5. hi kirbie – i was already home from work when it happened (see my post here:

    i’m just glad the power was back in less than 24 hours (12 hours for us) and that it wasn’t the zombie apocolypse!

    • Yeah I read your post a few days ago, but I didn’t have time to comment. Poor husband, on his bday! Lol, it’s funny with the zombie reference. I keep hearing that, and my brothers are obsessed with zombie killing/preparing for zombie attacks.

  6. The power went off as I was getting ready to leave. The roads were jam packed. I had never seen so much traffic moving so slow before. I pedaled past them all on my bike. Stopped by the UTC farmers market as I was running low on fresh fruit and vegetables. I had some fruit for dinner as I didn’t want to open the fridge and left the cold out. I spent the evening sitting on the porch reading and watching the slow moving traffic outside. Checked the news on my iphone but there were few details. Power came back on before midnight and internet was restored in the morning. When I got up I checked my ice cream and it was still good. ๐Ÿ™‚

  7. I was in the middle of a transaction at CVS during the power outage. So, it took about 15 minutes or so to straighten that out. That day was also the grand opening of Homegoods in Point Loma and I was planning to check it out after CVS. As we all knew, every store kicked all the customers out.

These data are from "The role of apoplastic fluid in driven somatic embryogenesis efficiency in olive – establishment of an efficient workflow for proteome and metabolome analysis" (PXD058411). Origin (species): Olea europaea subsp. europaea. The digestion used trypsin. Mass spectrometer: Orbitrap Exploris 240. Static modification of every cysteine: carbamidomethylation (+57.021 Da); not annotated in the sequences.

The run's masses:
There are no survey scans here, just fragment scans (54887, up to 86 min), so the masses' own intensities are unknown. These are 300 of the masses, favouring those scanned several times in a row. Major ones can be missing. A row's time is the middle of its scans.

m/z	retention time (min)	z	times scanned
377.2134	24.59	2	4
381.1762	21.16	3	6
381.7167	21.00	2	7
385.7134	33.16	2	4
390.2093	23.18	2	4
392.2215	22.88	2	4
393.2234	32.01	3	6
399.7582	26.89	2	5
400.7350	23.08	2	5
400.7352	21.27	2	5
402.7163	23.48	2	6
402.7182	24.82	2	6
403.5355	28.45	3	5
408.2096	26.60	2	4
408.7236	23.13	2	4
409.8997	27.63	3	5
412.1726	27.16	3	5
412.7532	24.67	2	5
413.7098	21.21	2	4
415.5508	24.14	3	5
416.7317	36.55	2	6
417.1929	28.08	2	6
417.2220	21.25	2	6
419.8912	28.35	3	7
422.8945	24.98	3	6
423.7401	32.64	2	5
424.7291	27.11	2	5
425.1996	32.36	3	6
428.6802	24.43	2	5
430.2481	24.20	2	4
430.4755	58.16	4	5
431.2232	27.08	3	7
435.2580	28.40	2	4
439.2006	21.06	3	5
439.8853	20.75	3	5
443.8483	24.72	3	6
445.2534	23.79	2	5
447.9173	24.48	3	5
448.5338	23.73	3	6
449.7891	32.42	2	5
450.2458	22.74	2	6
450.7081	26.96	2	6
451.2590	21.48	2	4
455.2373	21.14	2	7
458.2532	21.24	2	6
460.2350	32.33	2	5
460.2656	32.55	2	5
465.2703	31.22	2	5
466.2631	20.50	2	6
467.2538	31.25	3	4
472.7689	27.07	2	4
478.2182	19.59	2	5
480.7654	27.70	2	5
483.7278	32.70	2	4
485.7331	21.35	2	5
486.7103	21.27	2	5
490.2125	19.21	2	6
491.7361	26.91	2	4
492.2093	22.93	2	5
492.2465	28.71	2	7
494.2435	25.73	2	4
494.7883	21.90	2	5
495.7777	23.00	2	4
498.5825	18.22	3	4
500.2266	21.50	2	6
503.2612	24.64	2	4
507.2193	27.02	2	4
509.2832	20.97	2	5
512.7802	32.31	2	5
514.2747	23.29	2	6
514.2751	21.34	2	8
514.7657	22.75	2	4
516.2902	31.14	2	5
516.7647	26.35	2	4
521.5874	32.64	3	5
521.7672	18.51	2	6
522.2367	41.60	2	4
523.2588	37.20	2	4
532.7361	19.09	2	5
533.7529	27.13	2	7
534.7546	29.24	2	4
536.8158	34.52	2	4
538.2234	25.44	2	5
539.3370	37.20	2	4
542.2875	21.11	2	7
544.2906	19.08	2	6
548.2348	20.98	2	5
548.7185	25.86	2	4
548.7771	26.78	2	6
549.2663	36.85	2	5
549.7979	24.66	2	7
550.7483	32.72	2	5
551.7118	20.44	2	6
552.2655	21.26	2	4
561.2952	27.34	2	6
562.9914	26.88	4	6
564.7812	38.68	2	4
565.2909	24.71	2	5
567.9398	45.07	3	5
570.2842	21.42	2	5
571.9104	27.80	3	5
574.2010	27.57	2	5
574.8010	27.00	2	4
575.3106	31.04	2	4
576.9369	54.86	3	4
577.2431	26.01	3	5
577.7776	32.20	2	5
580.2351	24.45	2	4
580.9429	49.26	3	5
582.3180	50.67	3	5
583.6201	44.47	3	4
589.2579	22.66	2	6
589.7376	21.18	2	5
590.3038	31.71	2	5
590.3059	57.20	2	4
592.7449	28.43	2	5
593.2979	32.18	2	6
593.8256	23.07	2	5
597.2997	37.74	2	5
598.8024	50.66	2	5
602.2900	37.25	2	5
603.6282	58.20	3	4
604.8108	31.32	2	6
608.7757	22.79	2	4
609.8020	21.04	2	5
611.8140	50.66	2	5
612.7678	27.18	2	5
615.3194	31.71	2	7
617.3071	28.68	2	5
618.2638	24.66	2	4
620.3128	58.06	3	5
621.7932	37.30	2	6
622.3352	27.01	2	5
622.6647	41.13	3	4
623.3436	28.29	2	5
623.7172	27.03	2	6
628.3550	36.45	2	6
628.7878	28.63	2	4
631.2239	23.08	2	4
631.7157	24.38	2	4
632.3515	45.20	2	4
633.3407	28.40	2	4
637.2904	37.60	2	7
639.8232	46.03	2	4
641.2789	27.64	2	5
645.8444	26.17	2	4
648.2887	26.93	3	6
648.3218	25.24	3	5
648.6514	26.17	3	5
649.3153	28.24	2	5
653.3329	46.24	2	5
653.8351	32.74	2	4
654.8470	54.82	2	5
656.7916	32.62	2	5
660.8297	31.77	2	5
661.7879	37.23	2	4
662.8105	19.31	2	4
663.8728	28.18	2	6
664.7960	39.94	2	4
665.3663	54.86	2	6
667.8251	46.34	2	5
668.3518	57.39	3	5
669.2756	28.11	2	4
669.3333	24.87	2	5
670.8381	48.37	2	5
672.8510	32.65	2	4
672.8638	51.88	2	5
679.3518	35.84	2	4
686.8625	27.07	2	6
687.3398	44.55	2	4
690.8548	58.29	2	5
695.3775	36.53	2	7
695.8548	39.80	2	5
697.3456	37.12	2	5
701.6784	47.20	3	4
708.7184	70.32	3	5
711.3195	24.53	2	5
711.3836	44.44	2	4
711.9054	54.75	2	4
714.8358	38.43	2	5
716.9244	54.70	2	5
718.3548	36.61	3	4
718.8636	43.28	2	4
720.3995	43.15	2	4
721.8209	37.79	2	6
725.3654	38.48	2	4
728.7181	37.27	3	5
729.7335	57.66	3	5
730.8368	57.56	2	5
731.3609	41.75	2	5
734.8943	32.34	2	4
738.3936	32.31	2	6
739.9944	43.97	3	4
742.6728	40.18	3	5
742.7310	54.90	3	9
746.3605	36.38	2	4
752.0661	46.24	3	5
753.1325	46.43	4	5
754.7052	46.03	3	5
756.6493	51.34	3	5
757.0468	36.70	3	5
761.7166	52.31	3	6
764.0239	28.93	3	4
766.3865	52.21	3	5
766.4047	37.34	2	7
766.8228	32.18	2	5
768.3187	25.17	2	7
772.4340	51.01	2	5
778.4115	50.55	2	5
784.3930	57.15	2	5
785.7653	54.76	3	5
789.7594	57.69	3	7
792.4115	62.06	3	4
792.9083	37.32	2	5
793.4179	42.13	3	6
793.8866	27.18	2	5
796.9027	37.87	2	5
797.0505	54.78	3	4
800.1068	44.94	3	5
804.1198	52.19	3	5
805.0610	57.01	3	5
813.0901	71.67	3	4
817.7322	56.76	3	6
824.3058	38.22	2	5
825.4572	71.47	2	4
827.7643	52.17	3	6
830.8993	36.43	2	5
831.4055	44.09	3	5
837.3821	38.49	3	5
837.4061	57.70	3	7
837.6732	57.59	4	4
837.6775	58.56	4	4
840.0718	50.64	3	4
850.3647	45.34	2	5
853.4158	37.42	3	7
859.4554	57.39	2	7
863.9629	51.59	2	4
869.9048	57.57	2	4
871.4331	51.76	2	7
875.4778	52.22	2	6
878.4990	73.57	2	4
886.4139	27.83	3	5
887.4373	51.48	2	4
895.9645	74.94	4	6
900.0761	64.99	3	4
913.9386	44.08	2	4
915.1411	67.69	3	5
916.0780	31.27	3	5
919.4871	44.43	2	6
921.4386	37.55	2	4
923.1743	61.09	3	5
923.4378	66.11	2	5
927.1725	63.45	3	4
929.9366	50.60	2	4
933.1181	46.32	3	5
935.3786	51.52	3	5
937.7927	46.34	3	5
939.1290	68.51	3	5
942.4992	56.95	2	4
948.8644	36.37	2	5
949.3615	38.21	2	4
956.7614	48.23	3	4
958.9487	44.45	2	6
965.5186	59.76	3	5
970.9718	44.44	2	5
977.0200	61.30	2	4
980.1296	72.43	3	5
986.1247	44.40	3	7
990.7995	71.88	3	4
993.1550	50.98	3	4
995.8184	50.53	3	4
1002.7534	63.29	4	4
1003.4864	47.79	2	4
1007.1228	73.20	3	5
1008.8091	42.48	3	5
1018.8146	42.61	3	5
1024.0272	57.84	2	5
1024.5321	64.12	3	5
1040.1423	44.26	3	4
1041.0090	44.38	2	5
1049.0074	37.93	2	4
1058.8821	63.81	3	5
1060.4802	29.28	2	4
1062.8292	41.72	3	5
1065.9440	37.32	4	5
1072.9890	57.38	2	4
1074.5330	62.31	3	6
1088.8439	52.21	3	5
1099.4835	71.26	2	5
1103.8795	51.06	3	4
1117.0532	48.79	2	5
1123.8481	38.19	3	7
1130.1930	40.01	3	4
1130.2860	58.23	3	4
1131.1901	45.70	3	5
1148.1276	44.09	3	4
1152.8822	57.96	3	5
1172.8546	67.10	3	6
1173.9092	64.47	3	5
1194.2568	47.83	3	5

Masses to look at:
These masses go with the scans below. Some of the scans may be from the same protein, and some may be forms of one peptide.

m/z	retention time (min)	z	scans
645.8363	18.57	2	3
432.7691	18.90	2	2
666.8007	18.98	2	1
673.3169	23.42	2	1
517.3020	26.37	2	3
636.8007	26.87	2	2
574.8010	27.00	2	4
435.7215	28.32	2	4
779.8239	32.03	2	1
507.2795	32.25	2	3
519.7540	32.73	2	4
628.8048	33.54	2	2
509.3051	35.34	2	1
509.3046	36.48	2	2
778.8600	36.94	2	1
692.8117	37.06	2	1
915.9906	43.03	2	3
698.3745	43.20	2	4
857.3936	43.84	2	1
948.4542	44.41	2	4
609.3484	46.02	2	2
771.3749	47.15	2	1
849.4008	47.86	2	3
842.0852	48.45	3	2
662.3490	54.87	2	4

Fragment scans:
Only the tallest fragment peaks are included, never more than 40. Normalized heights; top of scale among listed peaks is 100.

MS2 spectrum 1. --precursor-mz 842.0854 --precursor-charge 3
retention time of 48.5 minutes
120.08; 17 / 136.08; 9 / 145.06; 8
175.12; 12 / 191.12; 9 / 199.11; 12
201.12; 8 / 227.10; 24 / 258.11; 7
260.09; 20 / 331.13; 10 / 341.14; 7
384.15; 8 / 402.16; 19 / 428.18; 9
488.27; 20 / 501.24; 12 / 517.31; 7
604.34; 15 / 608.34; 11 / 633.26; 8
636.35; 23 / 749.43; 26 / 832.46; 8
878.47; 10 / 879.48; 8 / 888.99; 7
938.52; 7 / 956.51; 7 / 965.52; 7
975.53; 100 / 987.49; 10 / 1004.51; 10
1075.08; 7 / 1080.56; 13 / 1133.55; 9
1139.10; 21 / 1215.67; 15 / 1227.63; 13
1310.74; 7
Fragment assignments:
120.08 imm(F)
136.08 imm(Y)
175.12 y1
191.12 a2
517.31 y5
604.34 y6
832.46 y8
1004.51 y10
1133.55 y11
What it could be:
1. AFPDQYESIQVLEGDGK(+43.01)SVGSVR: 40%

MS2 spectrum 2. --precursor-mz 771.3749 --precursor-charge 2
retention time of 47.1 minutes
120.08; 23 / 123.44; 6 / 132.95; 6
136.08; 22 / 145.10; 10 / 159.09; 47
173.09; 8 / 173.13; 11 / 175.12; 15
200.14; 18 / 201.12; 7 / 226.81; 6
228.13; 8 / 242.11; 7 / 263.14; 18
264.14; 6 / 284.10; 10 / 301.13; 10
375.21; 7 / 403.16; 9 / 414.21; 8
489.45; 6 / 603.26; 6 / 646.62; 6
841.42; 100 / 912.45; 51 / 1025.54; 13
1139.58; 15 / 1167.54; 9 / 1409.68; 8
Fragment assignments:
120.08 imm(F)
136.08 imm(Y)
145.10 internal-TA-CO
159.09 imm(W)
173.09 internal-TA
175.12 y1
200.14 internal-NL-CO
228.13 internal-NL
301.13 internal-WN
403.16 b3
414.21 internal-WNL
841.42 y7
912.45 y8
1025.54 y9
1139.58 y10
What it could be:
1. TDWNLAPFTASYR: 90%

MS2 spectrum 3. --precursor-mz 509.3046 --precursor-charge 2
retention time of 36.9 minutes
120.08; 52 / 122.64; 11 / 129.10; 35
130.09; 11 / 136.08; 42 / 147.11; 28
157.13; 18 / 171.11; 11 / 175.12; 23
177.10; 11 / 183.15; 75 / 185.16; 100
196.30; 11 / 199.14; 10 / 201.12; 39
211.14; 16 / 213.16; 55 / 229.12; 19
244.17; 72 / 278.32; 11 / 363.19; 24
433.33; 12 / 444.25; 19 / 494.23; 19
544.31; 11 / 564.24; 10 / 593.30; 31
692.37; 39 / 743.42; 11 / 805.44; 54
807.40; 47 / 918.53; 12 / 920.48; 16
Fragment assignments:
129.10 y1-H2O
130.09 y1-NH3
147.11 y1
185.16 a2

The traffic at the Midway and Rosecrans was super duper terrible. 45 minutes spent just to get past a traffic light.
    Because I generally stockpile canned food at home, we were able to avoid hunger that night. The funny thing was, I used my walkman from the early 90s to listen to the radio to stay on top of the news all night.

    • Oh wow, that’s great you were able to use your walkman. A lot of people mentioned listening to the radio, but I don’t have any sort of radio device except in my car, so I wasn’t sure how others were listening. That’s too bad about traffic. FH also had a horrible time with traffic coming from Poway. Did you get your items at CVS for free? ๐Ÿ˜‰ A few weeks ago I was at Yogurtland and the whole street had a blackout so all the people ringing up got their yogurts for free.